Crude prices ended 2017 on a high note, closing above $60 a barrel, which is its best level in more than two-and-a-half years. Fueling that improved pricing was a combination of factors, including OPEC's decision to keep a lid on its production through 2018 and supply disruptions from both Libya and the North Sea. Meanwhile, crude has continued to run higher in early 2018 due to unrest in Iran, which has the potential of boiling over to the point where it could disrupt supplies from that country.

That said, most analysts see these supply concerns quickly fading. Add that to the belief that oil producers will pump out more crude than the market needs through the first half of the year, and many analysts see oil falling this year, including those at Moody's who expect crude to trade between $40 to $60 a barrel. While they might be right, there's also the potential that they might be a bit too bearish on crude. Here's a closer look at the dueling views on oil, and which oil stocks can win no matter what happens.

Oil Pumps at Dusk.

Image source: Getty Images.

The bear case for oil

Several factors drive Moody's currently bearish view on oil. First, its analysts anticipate that oil production in the U.S. will continue recovering in 2018. That's not all that surprising since most domestic producers are planning to boost output this year. For example, Anadarko Petroleum (APC) expects to grow its oil production 14%, while many others anticipate growing at an even faster pace.

In addition to rising shale output, Moody's doesn't believe OPEC's compliance rate will be quite as high in 2018. Through November of last year, member nations were 91% compliant with their pledged output reductions, which was a historically high level. However, several members have routinely missed the mark, and more could join them this year, especially since oil prices are higher, which means there is less of an incentive to hold oil back from the market.

Two green oil wells sitting under a dark stormy grey sky.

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One thing most oil bears seem to be missing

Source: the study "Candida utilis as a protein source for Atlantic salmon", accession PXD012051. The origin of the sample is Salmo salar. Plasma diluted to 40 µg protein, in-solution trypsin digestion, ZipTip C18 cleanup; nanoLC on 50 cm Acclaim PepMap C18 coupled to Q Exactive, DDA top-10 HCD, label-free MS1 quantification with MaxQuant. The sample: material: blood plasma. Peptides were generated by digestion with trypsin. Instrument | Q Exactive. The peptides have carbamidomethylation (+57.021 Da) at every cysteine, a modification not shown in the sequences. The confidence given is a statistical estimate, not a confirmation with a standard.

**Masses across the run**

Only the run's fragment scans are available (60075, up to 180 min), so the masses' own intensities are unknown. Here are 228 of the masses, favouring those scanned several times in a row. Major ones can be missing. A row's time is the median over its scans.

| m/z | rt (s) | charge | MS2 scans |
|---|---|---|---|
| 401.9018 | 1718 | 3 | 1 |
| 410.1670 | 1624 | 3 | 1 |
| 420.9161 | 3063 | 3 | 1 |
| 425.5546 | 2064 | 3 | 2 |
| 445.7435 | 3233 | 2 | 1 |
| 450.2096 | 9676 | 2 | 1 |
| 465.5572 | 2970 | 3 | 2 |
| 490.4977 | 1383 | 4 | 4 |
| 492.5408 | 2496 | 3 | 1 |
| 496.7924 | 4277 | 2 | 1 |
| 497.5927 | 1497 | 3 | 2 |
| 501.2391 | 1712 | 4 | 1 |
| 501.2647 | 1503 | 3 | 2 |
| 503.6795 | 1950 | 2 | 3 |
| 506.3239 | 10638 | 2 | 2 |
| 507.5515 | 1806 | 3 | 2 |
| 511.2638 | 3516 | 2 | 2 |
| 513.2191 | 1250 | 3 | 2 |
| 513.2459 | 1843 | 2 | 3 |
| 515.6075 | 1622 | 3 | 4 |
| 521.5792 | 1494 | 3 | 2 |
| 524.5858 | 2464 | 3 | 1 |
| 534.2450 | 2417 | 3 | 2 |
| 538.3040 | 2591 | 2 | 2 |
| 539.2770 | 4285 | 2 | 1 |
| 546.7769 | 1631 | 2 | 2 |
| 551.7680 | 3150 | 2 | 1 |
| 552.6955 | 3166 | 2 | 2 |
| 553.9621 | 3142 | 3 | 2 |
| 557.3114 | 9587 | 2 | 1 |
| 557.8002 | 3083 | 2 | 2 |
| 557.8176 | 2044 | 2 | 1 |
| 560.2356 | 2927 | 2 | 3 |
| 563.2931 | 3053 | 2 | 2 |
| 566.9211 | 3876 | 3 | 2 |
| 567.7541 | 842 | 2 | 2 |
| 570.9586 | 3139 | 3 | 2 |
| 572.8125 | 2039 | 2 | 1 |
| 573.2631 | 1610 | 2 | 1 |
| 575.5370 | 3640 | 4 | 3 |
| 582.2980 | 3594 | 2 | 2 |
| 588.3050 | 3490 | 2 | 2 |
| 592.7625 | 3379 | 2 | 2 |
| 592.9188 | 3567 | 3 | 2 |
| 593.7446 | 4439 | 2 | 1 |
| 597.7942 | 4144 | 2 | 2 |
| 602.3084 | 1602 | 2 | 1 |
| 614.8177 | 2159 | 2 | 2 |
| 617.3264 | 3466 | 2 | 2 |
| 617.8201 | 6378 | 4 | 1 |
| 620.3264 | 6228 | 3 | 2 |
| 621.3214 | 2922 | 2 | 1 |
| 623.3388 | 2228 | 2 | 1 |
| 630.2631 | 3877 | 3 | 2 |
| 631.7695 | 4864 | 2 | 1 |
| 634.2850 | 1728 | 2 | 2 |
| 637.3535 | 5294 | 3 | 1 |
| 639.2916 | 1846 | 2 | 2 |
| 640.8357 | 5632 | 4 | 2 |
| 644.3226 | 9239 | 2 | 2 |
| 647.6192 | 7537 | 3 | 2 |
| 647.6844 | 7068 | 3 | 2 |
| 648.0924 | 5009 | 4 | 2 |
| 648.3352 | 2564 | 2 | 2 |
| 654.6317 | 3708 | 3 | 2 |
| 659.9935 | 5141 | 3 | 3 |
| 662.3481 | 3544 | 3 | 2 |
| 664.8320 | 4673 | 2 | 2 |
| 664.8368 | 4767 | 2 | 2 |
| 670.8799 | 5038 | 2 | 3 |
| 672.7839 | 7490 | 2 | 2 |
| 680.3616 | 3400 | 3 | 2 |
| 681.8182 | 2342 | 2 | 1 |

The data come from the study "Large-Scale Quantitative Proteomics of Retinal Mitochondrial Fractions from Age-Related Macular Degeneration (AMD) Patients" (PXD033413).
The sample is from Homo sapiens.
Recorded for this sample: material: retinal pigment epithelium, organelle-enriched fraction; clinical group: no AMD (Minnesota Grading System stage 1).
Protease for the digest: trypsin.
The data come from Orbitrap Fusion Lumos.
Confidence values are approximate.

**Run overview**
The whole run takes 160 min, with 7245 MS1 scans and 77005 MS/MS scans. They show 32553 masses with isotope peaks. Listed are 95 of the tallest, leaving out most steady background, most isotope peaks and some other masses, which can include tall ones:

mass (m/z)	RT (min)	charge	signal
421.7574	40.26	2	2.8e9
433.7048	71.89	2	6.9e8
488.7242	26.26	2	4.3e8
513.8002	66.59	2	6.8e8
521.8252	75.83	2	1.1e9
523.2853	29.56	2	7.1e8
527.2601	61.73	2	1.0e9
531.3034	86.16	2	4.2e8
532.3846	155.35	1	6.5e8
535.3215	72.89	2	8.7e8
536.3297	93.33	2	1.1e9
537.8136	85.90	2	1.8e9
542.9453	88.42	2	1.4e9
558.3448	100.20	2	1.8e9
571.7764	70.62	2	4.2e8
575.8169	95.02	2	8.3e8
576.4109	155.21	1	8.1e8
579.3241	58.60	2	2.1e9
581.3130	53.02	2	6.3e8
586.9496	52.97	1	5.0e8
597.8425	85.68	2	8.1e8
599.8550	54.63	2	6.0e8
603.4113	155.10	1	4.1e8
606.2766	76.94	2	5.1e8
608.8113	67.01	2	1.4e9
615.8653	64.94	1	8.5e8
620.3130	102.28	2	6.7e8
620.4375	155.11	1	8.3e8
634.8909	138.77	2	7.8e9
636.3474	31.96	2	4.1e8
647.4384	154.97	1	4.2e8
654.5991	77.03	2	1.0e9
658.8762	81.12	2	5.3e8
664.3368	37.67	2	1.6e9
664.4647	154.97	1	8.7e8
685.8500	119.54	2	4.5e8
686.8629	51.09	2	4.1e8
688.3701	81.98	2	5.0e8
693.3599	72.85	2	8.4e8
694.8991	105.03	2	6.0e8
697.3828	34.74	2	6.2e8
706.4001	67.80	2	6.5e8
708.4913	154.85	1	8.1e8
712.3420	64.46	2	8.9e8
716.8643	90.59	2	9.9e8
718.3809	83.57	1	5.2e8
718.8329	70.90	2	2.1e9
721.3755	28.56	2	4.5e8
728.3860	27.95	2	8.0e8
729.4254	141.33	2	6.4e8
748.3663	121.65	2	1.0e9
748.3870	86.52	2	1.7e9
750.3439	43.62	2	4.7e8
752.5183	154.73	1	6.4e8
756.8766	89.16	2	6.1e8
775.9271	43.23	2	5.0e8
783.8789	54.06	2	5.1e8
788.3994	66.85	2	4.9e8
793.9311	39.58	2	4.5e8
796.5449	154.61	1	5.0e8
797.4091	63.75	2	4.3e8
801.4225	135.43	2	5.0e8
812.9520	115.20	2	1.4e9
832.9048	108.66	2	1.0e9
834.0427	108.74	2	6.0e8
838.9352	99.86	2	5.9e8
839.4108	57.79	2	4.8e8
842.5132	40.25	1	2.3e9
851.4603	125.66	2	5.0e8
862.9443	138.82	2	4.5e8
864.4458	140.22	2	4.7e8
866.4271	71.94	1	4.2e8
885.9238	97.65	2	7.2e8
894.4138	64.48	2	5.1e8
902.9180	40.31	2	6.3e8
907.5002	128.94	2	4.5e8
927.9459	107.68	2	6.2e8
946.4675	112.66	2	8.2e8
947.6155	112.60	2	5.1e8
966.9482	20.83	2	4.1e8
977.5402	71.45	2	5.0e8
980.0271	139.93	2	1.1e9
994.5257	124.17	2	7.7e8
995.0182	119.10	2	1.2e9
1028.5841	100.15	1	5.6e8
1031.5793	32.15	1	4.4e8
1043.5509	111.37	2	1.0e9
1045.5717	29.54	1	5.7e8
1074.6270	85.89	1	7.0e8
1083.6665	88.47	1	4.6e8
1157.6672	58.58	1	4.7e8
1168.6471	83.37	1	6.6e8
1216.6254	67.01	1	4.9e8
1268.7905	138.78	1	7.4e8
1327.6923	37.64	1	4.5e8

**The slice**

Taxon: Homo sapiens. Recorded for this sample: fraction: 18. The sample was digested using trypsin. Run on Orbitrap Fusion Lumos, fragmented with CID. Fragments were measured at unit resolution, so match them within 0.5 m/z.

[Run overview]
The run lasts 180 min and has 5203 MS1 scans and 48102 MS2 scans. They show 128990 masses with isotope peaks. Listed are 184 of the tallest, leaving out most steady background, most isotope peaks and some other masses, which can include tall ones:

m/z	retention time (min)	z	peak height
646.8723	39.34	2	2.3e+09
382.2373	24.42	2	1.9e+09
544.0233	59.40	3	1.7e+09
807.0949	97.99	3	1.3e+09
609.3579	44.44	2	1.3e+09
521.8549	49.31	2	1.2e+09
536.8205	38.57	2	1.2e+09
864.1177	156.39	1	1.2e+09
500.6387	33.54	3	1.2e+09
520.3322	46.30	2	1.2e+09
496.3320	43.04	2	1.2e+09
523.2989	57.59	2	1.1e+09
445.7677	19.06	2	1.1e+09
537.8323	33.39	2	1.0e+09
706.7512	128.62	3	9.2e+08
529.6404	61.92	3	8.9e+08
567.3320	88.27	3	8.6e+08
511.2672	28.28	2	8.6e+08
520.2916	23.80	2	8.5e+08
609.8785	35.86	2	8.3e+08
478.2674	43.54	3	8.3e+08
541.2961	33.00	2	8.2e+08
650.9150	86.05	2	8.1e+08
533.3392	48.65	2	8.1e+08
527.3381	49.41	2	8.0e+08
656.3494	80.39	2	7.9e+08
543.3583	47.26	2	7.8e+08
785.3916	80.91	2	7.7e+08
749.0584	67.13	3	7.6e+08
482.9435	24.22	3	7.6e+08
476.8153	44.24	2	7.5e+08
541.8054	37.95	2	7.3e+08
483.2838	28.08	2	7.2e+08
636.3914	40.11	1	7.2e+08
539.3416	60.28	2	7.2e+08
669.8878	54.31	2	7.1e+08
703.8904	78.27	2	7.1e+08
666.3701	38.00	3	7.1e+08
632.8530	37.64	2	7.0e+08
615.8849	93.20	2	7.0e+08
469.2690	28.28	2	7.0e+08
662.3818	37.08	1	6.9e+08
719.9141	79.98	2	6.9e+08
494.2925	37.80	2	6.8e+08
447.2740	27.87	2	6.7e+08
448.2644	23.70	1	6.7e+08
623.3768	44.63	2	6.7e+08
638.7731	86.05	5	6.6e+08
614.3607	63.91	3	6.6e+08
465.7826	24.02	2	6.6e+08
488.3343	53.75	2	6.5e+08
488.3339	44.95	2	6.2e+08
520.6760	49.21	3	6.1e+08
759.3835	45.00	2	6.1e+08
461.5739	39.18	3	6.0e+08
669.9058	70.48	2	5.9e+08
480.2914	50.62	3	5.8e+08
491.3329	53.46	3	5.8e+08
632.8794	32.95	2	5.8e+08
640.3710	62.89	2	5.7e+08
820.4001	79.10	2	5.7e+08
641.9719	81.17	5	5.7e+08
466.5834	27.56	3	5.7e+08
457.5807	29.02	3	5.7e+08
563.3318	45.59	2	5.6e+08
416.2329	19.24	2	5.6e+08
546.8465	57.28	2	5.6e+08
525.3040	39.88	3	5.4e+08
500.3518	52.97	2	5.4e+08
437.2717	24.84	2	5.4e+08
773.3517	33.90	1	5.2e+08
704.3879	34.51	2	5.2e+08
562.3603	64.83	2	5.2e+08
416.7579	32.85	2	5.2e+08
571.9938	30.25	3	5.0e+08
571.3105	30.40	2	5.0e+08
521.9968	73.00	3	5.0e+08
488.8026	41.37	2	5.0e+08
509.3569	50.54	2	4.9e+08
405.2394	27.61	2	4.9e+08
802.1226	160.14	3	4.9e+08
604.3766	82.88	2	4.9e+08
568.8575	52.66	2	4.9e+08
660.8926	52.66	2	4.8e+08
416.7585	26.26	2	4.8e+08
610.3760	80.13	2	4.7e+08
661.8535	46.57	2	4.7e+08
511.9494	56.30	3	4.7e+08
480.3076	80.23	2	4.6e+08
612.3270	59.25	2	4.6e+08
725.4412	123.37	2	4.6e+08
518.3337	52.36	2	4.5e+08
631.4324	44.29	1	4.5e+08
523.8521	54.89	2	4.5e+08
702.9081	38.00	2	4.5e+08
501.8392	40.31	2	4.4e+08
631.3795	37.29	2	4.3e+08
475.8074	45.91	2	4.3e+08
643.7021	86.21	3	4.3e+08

Thanks to OPEC's production reduction agreement, the oil market drained off 500,000 barrels per day of excess supply last year because demand exceeded production. However, many analysts see that trend reversing in early 2018, with the expectation that supplies will outpace demand by 200,000 barrels per day due in part to surging shale output. That overabundance of oil would then begin refilling oil storage depots, which would likely weigh on crude prices.

That said, this estimate assumes that oil supplies around the world continue flowing as expected. While that could happen, unexpected supply disruptions have a knack for ruining forecasts. They can come out of nowhere and from a variety of issues. For example, at the end of last year, a crucial oil pipeline in the North Sea needed to be shut down for repairs, taking roughly 450,000 barrels of oil per day offline. Before that, major supply disruptions over the past few years have occurred due to wildfires in Canada, hurricanes in the Gulf of Mexico, and political unrest in Libya, Venezuela, and Nigeria. While it's anyone's guess when and where the next one will occur, the oil market currently has a watchful eye on the unrest in Iran because an escalation of violence in that country could disrupt its crude exports, causing oil prices to spike. However, that's just one of the many scenarios that could unexpectedly send oil soaring this year.

Oil pumps working the the background near a drilling rig.

Image source: Getty Images.

These oil stocks should win either way

That said, even if analysts are correct that crude tumbles this year, that doesn't mean its game over for oil stocks. While some need oil to stay above $60 a barrel to get back up on their feet, others would be just fine if crude took another tumble. Anadarko Petroleum, for example, only needs oil to average $50 a barrel to fuel its 2018 plan, and it could trim some spending if crude fell to $45 and still stay on track. Furthermore, the company has a huge cash hoard, which it's currently using to repurchase $2.5 billion in stock. Because of these factors, Anadarko can easily handle lower oil prices this year.

However, it's not alone. EOG Resources (EOG -3.90%), for example, has a vast inventory of drilling locations that can earn a 30% return at $40 oil. Because of that, EOG Resources believes it can grow oil production at a 15% annual rate through 2020 even if crude only averages $50 a barrel. Marathon Oil (MRO -0.83%), Encana (OVV -0.63%), and ConocoPhillips (COP -0.63%), likewise, can all grow just fine at $50 oil. In Marathon's case, it can increase its oil equivalent output at a 10% to 12% compound annual rate through 2021 even if oil is in the low $50's. ConocoPhillips and Encana, on the other hand, expect to grow cash flow by a compound annual rate of 10% and 25%, respectively, over the next several years, generating significant excess cash in the process.

Because of those projections, these oil stocks should significantly outperform their rivals if the analysts are correct that oil prices are about to turn over. Meanwhile, they can produce an even greater gusher of excess cash flow if they're wrong. That optionality makes them the ones investors should consider buying since they can handle anything the oil market throws their way.